3 Tips for Creating a Personalized, Data-Driven Direct Mail Piece
Clever can only get you so far. Smart-aleck copy and an odd picture may attract your recipients’ attention, but it’s not likely to convert leads. On the other hand, thoughtfully using consumer data to personalize your direct mail piece increases response rates.
When you set out to personalize your direct mail campaign, keep in mind that adding the client’s name to a clever piece won’t do much anymore. The opportunities for personalizing your direct mail piece are great, so don’t throw away your chance to connect with recipients by focusing on them.
Mine for Data, Strike Gold
Data will make its way to your direct mail campaign in one of two ways. Your client may have purchased a list, or provided one they built in-house. In-house lists may require more of your marketing expertise when clients want to expand it. Ask the right questions to build a better list of strong prospects. What’s the profile of their ideal prospect? What data do you need to find that prospect? You’re pros—you get the idea.
Marketing services providers may be involved in the data-purchasing process with their clients. If so, remember that buying extra data pays off. As Kate Dunn of Digital Innovations Group pointed out in a previous interview on becoming a marketing services provider, “direct mail is always like finding a needle in a haystack. If you can spend more on data to get a smaller haystack, you’re gonna have better luck.”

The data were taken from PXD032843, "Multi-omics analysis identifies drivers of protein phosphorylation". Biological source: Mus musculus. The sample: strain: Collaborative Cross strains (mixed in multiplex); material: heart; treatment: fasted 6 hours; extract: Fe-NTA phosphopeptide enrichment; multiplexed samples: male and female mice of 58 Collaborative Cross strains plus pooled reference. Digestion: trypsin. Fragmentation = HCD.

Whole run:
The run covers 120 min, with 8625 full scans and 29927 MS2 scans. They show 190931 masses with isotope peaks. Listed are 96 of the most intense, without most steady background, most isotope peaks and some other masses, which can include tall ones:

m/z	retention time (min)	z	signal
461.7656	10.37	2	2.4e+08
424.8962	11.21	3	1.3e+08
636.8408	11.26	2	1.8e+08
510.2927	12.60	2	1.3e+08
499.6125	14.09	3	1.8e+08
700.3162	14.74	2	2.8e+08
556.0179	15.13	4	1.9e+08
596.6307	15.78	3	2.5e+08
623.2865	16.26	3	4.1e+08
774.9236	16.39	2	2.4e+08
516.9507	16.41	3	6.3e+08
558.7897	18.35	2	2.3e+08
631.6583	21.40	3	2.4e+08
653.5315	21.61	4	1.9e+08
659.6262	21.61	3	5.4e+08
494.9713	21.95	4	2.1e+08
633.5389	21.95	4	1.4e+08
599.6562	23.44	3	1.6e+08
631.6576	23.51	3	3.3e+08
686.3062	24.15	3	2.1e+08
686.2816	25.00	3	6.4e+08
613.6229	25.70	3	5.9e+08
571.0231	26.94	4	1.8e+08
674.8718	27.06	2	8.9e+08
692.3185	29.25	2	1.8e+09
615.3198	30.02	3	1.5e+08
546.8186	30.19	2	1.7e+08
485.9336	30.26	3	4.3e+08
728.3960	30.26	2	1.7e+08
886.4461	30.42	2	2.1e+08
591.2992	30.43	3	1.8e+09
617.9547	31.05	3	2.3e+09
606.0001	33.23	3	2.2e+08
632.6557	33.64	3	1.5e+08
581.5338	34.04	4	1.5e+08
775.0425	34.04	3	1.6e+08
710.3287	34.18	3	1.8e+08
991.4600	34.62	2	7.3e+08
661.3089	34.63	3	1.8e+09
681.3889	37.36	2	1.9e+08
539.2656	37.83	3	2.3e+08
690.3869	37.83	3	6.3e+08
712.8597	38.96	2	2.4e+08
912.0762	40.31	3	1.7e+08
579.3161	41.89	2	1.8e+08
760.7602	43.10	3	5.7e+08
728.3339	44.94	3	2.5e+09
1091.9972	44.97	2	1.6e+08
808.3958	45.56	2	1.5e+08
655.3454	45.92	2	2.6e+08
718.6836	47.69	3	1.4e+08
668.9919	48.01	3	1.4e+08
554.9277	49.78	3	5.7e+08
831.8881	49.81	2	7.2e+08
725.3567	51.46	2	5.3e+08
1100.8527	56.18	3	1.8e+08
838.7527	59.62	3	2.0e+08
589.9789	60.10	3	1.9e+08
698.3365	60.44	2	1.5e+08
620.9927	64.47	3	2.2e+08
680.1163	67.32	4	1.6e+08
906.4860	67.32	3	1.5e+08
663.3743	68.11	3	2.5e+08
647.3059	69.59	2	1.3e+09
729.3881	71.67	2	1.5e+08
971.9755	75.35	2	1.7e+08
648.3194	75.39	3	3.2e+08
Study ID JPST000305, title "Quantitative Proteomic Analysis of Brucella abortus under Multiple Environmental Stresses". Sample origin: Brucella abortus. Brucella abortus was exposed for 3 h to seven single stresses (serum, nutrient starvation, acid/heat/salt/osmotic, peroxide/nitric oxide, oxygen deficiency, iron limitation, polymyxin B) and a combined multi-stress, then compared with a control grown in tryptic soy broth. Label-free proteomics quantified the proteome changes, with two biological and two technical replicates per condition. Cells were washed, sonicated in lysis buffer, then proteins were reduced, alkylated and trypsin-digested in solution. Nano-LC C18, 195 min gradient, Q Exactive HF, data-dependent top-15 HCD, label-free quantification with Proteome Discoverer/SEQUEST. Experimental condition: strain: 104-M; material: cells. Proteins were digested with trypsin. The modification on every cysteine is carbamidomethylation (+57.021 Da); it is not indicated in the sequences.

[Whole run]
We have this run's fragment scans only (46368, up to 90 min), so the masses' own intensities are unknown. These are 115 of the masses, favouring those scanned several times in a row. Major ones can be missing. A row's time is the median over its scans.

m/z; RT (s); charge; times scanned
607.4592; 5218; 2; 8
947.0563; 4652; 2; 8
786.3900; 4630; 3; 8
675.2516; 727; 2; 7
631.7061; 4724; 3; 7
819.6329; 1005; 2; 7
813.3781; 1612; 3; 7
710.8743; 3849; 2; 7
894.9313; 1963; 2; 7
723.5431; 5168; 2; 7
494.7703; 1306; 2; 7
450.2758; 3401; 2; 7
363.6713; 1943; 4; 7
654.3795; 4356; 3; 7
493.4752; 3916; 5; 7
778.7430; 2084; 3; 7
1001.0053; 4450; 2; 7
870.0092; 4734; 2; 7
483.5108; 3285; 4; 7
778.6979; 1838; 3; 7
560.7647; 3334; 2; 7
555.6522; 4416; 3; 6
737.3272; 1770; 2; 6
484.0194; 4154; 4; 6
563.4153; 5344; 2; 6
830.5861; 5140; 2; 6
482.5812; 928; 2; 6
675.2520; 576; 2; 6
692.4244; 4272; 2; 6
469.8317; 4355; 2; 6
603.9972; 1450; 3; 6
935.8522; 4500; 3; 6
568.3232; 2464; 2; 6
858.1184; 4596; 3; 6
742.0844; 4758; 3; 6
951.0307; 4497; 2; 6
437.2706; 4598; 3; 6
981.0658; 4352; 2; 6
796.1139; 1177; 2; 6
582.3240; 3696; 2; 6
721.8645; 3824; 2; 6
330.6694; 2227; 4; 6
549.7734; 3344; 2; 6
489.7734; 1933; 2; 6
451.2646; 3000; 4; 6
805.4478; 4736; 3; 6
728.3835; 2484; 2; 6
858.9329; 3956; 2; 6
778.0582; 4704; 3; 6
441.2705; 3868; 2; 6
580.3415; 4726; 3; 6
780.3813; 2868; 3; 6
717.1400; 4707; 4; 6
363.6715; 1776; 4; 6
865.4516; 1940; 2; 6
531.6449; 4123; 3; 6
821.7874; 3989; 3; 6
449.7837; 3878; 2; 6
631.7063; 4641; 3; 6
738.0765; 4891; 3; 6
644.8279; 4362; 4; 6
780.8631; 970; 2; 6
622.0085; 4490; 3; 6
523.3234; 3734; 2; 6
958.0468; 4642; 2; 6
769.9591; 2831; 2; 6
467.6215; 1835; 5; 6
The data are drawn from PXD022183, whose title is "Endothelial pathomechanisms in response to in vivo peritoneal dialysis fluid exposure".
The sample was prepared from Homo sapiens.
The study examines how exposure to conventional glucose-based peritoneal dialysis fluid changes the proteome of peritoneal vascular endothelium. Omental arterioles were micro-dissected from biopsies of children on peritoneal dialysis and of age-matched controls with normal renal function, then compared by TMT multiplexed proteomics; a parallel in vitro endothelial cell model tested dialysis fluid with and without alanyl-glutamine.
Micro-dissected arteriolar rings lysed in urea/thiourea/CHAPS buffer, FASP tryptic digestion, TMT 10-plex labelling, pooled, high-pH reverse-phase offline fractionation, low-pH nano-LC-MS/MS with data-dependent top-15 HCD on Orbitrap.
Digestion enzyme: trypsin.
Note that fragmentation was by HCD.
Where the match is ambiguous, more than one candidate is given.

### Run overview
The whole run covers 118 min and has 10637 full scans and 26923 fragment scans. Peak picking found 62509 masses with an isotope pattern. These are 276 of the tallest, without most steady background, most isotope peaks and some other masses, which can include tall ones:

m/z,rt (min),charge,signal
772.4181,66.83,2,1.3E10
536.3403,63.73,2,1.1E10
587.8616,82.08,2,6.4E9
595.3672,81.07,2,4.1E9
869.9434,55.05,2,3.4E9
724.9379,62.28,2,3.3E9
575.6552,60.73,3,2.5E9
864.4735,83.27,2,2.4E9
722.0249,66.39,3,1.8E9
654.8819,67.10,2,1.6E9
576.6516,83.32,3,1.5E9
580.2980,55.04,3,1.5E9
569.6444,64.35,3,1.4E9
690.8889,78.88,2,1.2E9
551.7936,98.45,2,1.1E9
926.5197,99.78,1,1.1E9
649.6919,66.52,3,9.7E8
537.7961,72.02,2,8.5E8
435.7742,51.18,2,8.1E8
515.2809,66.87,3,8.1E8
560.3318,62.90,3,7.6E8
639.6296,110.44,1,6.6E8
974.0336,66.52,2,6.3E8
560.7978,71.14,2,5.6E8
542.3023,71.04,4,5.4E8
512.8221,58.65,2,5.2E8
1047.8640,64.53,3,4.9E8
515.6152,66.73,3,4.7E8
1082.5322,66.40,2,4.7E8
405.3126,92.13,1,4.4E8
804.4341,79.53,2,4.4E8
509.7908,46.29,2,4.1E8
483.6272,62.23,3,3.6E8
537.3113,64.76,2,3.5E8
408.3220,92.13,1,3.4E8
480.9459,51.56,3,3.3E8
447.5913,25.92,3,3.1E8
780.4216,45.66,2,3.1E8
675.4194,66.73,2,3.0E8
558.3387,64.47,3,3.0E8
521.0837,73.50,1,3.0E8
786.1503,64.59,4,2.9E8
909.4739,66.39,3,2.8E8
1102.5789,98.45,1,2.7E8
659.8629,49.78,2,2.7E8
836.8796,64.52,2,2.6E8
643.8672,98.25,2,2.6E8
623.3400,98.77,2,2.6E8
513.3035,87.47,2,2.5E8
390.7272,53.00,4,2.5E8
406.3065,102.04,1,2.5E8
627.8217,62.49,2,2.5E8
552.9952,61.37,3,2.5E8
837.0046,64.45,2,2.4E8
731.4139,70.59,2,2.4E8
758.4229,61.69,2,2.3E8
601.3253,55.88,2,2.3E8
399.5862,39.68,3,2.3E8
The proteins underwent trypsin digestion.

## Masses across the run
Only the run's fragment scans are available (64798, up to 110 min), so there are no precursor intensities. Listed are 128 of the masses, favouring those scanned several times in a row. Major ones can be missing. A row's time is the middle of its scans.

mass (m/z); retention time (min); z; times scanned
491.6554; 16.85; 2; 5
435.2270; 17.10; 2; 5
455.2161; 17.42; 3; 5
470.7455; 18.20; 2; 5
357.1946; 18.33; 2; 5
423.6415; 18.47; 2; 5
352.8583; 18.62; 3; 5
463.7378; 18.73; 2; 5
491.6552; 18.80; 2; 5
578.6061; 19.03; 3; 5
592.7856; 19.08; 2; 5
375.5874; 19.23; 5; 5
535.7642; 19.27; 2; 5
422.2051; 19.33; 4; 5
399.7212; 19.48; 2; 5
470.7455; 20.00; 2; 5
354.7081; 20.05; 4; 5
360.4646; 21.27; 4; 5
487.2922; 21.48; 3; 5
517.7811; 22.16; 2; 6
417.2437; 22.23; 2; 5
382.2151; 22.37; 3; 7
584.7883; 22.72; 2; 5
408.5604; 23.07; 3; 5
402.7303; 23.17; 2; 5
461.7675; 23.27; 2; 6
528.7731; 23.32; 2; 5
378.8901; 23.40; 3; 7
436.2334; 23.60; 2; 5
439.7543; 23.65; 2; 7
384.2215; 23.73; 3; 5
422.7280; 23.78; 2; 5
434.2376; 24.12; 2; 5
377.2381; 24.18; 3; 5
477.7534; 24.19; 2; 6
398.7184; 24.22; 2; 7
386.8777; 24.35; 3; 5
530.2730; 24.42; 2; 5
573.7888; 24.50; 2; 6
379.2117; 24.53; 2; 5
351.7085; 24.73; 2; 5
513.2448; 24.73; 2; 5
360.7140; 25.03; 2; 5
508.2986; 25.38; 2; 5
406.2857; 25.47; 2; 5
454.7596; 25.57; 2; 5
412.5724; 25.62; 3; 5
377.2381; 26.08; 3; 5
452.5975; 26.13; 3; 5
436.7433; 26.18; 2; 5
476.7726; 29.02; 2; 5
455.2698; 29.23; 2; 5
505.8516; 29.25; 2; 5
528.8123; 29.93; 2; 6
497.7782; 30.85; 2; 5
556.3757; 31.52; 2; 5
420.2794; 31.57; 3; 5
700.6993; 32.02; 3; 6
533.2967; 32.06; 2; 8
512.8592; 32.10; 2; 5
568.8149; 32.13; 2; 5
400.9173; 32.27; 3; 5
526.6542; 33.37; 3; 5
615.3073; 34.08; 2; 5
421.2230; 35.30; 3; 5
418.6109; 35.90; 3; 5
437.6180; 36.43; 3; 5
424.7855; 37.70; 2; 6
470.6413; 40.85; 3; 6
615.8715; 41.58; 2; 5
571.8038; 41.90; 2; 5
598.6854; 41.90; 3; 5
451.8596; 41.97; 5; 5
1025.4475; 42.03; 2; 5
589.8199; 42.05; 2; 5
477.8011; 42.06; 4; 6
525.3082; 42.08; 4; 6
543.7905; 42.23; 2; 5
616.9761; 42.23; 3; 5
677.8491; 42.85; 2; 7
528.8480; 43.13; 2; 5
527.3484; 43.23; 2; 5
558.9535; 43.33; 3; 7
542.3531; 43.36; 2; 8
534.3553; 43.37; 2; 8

Think Before You Print
As Dunn explains, direct mail marketers relied on cleverness in the early days of variable data printing. Dunn said that when VDP was new, “having your name on top of a cereal bowl was clever—but if I don’t eat cereal, having my name on the bowl isn’t enough to make me eat it.”
Relevant direct mail pieces are personalized with more than a name on a cereal bowl. Use your data to know what’s relevant and what isn’t to prospects. When working with a B2B client, for example, your piece should consider whether the recipient is a CEO, HR manager or sales rep. Obviously, a message for the CEO isn’t directly relevant to the sales rep. Adjust your messaging accordingly.
(Data) Portion Control
Step away from your clients’ raw data long enough to assess how much you should use. You’ll freak them out if you use too much—especially personal information. Soft-sell your message with subtle personalization instead. Your coupon for a children’s clothing store shouldn’t reference the birth announcement where you found the prospect. But you can direct your message to new parents.
Personalizing your direct mail piece allows you and your clients to speak directly to prospects. And they’re much more likely to respond when they know you’re talking to them. How can you use prospect data creatively to increase your direct mail ROI?